ferries for the CHFS network to Ferguson Marine Engineering Ltd (FMEL).
Full document here: (https://www.gov.scot/binaries/content/documents/govscot/publications/transparency-data/2019/12/ferguson-marine-key-documents-2015/documents/ferguson-marine-submission-to-ministers-recommending-contract-award-20-august-2015/ferguson-marine-submission-to-ministers-recommending-contract-award-20-august-2015/govscot%3Adocument/Ferguson%2BMarine-%2Bsubmission%2Bto%2Bministers%2Brecommending%2Bcontract%2Baward%2B-%2B20%2BAugust%2B2015.pdf)
Alex Salmond’s trial
Tasmina Ahmed-Sheikh, the former SNP MP, and the first witness to swear her oath on the Koran (“I swear by Allah that I will tell the truth …”) was asked about an incident at Stirling Castle where Mr Salmond had allegedly touched a female member of his staff on the bottom as a photograph of them both was being taken. “Did you see anything untoward?” she was asked. “Did [the woman] show any discomfort while the photo was taken?” “No,” answered Ms Ahmed-Sheikh to both questions.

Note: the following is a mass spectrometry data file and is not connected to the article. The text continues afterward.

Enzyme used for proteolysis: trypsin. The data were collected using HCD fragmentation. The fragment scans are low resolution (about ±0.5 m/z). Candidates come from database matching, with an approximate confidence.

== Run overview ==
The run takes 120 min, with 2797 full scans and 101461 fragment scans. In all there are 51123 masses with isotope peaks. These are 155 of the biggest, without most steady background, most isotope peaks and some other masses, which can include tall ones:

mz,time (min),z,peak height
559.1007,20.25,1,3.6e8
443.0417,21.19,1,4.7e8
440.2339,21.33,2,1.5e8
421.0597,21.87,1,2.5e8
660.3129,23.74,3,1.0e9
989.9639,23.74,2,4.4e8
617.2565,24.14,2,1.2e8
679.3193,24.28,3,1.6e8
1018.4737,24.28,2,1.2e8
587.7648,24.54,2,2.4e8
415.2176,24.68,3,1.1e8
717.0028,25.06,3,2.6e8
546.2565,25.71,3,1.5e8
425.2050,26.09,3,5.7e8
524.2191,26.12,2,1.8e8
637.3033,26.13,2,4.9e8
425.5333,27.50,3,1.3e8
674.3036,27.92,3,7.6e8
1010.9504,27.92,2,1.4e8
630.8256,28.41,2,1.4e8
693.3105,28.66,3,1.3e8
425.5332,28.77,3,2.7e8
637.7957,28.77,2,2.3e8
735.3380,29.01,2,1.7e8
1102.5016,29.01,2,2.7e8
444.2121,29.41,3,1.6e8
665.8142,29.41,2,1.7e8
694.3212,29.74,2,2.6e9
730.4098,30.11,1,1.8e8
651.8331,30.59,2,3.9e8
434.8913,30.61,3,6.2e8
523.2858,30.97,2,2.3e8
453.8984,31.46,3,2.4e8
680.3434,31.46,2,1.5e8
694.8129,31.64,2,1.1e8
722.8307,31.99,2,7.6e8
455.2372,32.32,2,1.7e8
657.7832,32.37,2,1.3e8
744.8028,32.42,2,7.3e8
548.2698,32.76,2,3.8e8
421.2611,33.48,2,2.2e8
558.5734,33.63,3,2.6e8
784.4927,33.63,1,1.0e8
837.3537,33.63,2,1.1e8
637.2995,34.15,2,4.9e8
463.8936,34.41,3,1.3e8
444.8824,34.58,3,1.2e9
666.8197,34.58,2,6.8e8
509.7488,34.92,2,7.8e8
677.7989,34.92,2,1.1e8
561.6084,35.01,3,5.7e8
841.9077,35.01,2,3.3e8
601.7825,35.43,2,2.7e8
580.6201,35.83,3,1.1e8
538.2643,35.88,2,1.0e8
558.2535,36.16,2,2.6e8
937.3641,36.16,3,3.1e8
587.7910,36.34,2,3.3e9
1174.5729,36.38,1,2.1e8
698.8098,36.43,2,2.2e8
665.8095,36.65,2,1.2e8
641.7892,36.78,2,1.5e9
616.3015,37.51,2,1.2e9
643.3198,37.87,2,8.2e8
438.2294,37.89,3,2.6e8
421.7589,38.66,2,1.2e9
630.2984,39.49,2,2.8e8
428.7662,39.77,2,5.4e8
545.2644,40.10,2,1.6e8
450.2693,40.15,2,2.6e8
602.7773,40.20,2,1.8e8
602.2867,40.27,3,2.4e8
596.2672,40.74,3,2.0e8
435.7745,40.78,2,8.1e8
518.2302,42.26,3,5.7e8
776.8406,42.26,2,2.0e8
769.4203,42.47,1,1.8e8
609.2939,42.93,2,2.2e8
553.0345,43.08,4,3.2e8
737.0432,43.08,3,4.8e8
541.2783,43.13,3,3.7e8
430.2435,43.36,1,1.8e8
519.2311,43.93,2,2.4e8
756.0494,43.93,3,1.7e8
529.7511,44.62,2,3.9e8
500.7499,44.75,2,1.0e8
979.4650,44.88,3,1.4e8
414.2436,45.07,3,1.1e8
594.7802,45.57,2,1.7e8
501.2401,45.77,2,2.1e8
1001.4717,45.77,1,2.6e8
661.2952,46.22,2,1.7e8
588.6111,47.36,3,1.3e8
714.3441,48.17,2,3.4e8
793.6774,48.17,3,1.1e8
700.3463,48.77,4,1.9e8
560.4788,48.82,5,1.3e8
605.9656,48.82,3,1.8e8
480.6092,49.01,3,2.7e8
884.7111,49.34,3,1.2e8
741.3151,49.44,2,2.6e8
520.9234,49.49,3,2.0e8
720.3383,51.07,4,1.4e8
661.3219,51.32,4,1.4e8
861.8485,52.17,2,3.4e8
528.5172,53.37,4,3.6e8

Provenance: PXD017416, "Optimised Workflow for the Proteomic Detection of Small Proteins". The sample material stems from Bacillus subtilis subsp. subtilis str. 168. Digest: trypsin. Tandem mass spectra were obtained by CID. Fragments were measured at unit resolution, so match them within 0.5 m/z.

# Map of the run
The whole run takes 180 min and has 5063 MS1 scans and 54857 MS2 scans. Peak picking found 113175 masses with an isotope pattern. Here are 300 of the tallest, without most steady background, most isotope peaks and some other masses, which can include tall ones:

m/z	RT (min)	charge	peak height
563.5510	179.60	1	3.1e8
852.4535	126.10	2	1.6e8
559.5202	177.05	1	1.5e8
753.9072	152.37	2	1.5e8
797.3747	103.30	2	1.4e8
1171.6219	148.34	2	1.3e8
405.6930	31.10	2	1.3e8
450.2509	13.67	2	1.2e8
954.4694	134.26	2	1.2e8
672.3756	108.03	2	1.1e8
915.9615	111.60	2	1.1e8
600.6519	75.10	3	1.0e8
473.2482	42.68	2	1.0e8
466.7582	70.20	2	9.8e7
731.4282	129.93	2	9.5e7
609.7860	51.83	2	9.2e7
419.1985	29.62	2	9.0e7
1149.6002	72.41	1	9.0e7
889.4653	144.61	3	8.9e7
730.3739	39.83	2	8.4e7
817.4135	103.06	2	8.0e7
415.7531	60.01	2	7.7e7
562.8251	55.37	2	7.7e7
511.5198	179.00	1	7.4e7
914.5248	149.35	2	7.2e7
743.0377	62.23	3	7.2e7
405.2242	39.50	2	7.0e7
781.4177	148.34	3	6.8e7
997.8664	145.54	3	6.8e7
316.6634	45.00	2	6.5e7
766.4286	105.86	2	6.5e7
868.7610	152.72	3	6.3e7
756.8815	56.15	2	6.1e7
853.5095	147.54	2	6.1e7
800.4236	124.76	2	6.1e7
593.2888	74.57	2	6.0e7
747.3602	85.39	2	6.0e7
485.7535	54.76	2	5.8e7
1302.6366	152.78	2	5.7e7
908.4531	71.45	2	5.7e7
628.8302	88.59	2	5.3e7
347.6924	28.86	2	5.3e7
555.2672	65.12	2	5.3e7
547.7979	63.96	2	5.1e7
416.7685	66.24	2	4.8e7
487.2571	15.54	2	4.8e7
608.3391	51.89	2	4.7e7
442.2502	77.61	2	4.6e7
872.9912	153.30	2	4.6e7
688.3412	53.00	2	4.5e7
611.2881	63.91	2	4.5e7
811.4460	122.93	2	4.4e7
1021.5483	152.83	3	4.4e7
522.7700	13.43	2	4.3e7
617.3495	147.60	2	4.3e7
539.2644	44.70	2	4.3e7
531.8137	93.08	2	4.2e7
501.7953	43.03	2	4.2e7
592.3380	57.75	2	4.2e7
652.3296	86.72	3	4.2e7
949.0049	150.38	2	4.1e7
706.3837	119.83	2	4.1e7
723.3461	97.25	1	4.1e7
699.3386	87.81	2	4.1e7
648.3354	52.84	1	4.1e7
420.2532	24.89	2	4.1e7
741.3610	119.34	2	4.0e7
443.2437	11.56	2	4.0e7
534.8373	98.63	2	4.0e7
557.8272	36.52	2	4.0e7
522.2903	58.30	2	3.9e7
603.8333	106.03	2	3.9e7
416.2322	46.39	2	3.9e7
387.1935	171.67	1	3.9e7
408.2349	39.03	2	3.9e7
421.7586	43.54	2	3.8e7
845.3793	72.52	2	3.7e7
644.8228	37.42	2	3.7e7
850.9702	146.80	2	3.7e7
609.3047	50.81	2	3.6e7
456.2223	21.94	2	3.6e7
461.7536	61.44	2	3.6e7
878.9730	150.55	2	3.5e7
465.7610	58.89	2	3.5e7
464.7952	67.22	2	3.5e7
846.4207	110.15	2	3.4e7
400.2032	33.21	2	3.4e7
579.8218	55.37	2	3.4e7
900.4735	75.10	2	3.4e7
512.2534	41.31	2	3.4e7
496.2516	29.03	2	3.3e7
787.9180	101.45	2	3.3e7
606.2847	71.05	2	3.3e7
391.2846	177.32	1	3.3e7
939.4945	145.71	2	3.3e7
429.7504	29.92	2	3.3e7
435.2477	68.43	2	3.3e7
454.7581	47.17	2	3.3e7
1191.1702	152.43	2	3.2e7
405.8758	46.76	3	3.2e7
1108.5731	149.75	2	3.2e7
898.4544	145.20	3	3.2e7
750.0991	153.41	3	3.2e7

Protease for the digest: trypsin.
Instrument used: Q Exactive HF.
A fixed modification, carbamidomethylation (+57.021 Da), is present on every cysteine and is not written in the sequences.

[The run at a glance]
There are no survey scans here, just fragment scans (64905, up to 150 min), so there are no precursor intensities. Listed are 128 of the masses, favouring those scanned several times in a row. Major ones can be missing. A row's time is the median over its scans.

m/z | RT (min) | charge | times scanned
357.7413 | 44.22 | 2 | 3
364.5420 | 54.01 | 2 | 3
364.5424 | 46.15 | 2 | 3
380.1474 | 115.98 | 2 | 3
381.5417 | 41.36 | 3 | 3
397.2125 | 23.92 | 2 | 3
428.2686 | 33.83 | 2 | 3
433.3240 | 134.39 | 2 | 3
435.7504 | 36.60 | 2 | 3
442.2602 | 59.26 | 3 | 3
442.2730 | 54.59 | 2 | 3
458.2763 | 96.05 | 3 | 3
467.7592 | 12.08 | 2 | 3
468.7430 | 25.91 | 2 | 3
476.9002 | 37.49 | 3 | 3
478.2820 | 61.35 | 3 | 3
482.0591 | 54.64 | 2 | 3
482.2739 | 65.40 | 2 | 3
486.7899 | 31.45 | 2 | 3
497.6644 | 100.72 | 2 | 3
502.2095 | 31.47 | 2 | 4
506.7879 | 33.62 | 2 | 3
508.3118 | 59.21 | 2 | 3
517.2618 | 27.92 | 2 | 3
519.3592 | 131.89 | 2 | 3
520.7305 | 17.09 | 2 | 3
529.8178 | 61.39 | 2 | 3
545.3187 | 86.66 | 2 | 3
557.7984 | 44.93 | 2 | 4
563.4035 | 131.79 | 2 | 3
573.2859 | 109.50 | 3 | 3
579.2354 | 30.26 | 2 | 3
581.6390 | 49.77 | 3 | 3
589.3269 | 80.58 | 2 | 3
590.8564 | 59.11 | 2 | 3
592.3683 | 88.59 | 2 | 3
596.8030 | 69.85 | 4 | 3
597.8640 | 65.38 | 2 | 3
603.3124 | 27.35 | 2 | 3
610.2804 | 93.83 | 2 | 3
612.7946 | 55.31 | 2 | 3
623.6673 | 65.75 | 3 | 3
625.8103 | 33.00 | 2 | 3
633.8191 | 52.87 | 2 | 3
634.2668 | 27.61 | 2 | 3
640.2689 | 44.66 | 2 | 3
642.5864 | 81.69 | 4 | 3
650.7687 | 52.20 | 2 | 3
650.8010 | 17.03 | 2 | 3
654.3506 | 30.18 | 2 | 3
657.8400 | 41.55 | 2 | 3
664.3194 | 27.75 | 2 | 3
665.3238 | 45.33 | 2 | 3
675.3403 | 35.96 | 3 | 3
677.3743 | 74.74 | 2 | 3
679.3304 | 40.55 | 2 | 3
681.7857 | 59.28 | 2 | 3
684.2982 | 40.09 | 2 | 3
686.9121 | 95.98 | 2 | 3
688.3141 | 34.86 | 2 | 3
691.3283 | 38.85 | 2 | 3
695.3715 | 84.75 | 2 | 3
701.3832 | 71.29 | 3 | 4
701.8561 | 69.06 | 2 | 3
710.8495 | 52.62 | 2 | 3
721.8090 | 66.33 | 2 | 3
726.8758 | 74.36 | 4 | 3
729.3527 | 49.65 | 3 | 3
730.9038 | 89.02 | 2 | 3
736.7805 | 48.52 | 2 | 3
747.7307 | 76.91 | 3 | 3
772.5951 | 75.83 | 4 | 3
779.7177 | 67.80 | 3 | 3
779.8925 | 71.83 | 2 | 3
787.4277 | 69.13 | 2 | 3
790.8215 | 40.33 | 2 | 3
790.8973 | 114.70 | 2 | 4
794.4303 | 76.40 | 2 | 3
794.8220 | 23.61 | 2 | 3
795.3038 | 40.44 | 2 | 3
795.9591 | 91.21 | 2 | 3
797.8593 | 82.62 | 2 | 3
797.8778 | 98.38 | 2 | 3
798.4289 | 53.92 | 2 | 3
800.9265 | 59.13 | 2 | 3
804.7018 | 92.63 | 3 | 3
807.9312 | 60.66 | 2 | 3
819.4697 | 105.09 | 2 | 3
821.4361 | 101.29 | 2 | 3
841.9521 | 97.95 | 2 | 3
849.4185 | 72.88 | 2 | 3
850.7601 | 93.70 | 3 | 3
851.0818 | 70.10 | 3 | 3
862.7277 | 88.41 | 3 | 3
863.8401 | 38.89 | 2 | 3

Mr Jackson wanted to know from Ms Kay whether the former first minister was a “tactile” person, “touchy-feely, an old-fashioned man?” “Yes, definitely,” Ms Kay said. “He was mannerable in an old-fashioned way,” as she put it. “He was always hugging people — that was his way.” “But did he go over the line, was there inappropriate sexual behaviour?” asked Mr Jackson. “No,” she said.
Alexander Anderson, who worked for him as special adviser, agreed. “Mr Salmond has always been tactile,” he said. Campaigning with him meant a succession of selfies, with hugs in the streets, at bus stops and in any business he entered. “At party conference there would be hugs and kisses for everyone,” he added.